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European privacy rules may have to change for the EU’s institutions to control their data. However, the senior commission official warned today that this could be problematic, as many people are not happy with how big tech companies use personal information without keeping customers in the loop.

The General Data Protection Regulation, or “GDPR,” has been criticized by many European Union Districts as an infringement on privacy rights. It limits what companies can do with users’ personal information even if those individuals provided consent for their data to be collected in the first place. It is time to take a stand!

These corporations are not safe at this point. Věra Jourová, Commissioner of Justice and Consumer Affairs from 2016 until 2017, warns that if GDPR enforcement is effective, things may change again behind closed doors.

A centralized enforcement model

Considering varied aspects, the EU is looking to create more sweeping legislation to back its online content moderation law. Currently, there are many General Data Protection Regulation compliance issues. The said changes are likely to empower EU executives or Europe’s Network Of Privacy Regulators with more power to evaluate and enforce compliance.

It is unlikely that any changes to the private enforcement mechanism of Europe’s flagship law will come about for now, with members holding back to avoid intense lobbying.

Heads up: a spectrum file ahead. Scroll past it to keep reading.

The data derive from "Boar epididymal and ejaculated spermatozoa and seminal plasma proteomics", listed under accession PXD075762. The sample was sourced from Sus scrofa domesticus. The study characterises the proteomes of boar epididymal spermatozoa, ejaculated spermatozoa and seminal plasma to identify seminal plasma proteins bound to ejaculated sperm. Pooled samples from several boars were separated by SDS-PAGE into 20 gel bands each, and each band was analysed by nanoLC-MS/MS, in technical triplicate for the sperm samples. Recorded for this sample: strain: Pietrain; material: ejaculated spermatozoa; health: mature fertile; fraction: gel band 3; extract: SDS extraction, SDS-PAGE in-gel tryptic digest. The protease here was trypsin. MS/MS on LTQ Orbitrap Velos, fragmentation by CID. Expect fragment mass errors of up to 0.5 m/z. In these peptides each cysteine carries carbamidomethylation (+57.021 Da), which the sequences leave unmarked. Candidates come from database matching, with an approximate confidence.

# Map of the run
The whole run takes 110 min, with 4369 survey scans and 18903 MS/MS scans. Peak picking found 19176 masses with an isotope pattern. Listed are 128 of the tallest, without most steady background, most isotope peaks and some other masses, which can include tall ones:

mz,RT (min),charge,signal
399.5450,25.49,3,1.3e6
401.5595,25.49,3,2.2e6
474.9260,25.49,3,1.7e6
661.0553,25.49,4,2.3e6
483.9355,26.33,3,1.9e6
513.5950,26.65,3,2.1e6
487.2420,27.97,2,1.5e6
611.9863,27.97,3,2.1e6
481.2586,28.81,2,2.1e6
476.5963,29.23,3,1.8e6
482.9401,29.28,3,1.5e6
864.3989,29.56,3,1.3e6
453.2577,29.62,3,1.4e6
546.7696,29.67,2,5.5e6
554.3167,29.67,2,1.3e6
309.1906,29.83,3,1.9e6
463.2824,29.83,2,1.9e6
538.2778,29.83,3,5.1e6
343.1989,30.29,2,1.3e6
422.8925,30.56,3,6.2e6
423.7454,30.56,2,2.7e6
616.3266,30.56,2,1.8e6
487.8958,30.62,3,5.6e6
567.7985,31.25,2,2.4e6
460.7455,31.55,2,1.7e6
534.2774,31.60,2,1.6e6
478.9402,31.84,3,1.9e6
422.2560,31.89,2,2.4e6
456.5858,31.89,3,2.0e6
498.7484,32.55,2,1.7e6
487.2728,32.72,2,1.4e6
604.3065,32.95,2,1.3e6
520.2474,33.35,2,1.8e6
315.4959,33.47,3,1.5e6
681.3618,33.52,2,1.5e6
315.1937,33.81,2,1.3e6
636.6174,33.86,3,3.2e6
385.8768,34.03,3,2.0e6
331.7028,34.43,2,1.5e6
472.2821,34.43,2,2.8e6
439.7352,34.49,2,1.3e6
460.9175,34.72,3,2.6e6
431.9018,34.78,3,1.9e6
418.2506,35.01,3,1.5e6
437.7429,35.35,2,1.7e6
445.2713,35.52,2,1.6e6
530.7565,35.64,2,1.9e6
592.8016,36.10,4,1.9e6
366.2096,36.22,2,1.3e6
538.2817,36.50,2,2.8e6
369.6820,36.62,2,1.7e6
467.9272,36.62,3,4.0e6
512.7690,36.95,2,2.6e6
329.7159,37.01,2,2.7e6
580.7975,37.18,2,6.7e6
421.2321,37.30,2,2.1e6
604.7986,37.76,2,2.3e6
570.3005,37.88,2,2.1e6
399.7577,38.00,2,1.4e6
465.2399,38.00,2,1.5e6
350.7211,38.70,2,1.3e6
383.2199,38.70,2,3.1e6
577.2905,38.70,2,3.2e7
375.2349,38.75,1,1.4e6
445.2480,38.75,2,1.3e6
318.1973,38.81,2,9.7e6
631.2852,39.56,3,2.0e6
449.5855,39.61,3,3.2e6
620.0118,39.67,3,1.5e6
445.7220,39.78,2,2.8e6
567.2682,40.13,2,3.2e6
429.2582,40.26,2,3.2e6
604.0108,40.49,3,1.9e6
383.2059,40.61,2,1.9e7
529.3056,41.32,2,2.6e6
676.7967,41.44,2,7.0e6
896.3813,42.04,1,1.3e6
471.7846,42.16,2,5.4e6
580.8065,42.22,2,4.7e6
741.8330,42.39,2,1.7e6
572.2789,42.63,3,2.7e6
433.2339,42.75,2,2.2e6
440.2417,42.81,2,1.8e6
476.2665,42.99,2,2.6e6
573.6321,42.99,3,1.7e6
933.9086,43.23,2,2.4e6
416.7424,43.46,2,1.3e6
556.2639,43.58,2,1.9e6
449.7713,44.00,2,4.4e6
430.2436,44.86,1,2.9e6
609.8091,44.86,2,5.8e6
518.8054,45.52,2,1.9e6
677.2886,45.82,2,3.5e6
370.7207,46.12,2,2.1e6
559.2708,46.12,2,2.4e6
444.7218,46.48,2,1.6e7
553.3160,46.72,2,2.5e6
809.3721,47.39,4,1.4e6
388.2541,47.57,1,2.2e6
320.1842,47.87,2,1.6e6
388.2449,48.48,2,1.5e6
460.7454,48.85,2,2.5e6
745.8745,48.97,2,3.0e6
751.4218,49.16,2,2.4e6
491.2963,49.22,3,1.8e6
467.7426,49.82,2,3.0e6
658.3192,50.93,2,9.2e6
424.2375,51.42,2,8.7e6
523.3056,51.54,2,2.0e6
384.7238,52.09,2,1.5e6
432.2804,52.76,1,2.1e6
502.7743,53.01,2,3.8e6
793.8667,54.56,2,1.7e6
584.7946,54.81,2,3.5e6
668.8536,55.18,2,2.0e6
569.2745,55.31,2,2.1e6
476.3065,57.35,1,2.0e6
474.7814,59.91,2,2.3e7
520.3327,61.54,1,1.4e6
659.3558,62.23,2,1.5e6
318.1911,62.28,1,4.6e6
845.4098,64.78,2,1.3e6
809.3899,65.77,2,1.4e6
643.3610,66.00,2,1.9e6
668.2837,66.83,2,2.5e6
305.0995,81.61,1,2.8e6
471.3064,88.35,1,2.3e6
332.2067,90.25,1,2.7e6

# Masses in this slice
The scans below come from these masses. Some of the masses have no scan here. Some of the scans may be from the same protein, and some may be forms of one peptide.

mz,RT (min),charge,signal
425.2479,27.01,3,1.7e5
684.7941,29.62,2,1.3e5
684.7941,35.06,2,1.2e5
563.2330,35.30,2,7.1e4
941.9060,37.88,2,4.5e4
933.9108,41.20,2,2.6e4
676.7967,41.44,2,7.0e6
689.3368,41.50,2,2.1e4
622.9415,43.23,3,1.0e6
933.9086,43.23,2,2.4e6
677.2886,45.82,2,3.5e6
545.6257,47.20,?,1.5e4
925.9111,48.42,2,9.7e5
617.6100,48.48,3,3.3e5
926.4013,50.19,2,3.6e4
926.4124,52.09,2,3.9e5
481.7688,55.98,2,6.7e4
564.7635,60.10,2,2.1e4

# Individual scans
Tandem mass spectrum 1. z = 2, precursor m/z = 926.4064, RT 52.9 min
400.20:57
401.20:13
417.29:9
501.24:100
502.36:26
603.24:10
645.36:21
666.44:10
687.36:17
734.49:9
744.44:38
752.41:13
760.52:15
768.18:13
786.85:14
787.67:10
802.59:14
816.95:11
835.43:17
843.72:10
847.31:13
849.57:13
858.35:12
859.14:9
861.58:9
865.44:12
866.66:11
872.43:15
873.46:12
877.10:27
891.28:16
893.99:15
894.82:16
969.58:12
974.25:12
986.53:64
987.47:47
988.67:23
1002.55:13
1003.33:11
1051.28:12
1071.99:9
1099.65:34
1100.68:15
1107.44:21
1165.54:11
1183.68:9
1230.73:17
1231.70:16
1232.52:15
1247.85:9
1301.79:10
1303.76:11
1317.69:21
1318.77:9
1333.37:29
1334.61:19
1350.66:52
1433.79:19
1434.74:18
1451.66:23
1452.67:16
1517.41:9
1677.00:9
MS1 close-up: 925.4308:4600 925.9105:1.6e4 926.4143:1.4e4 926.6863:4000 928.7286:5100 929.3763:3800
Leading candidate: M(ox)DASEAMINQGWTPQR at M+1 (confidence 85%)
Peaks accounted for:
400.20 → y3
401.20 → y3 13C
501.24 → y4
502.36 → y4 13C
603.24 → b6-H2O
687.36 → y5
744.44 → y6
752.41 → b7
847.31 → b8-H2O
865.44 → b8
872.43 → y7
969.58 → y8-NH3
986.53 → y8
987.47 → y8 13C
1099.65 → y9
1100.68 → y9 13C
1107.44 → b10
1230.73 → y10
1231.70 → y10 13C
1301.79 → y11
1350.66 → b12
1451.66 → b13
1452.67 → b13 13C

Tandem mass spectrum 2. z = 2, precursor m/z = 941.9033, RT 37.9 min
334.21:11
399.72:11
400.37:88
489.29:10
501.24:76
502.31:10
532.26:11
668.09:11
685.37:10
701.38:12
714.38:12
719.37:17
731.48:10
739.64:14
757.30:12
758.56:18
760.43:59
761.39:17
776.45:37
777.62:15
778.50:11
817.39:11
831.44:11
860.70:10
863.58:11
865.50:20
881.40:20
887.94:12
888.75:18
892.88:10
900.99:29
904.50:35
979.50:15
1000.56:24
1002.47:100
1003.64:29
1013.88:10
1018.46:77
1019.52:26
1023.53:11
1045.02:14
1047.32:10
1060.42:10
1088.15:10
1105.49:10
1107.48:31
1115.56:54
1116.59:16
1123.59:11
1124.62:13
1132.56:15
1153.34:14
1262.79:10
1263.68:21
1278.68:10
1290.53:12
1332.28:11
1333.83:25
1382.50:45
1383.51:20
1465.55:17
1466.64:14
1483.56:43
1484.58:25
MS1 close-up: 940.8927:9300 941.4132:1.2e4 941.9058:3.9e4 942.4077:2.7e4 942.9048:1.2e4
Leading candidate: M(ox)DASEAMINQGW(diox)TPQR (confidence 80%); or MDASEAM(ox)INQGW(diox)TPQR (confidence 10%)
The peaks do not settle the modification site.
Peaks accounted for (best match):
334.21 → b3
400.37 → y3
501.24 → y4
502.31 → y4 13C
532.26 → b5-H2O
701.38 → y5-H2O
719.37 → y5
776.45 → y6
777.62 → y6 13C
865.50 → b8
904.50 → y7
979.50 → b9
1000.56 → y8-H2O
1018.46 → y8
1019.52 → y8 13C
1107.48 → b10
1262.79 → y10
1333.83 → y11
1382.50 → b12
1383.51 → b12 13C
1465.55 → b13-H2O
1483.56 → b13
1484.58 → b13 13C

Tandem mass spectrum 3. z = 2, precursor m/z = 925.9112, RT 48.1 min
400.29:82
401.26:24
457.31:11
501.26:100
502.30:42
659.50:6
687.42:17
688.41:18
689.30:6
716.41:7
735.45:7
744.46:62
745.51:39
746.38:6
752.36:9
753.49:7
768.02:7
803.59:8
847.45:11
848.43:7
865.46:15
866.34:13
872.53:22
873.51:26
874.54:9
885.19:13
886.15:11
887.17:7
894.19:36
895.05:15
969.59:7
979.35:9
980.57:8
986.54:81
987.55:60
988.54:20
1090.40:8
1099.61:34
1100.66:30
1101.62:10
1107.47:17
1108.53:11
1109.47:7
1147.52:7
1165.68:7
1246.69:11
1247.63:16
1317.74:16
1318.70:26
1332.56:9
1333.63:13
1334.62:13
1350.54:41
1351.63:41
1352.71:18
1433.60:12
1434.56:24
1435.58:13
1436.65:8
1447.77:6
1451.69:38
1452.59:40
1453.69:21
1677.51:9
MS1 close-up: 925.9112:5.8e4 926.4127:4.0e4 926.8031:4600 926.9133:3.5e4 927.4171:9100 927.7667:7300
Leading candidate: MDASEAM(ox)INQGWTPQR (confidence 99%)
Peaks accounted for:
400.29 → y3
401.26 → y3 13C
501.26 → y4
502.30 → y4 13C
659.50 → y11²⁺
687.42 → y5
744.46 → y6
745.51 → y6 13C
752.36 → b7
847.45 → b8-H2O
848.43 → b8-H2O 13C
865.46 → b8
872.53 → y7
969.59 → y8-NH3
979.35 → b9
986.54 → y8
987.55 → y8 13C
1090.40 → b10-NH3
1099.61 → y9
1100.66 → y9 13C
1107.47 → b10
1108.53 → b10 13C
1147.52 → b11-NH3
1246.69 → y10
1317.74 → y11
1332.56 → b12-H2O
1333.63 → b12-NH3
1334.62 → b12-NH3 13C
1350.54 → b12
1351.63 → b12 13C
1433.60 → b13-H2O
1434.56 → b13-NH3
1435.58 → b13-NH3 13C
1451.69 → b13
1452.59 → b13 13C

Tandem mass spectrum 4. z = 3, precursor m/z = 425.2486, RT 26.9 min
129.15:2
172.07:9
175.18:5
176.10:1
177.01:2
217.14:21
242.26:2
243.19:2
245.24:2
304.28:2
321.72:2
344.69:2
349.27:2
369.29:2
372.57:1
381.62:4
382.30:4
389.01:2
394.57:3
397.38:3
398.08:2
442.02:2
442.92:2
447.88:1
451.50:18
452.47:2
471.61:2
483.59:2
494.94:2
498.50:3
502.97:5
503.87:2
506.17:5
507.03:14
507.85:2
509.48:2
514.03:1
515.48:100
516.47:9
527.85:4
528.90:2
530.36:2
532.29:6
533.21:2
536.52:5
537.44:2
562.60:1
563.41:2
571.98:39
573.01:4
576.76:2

Issue at hand            

EU officials publically admit this may not be out of the question in some time, though if things continue as planned, issues may come forth, and corrective actions would have to be taken.

Andrea Jelinek, chairwoman of Network Of European Privacy Regulators, says she wants further study before changes can be made.

Andrea’s perspective isn’t alone; a representative from Facebook also indicated his support throughout two separate interviews earlier this week

The Proposal

The establishment of a pan-European authority has been floated to strengthen the enforcement capabilities and justice system within the European Union.

The proposal would give citizens across 27 member states more protection against tech companies that have evaded rules by operating in multiple countries without playing fair.

Next year, in a conference, Wiewiórowski will explore the idea of a system that gives employees more control.

A new system could put Wiewiórowski’s EDPS at its core. Even Helen Dixon, Ireland’s Data Protection Commissioner, has not ruled out the possibility of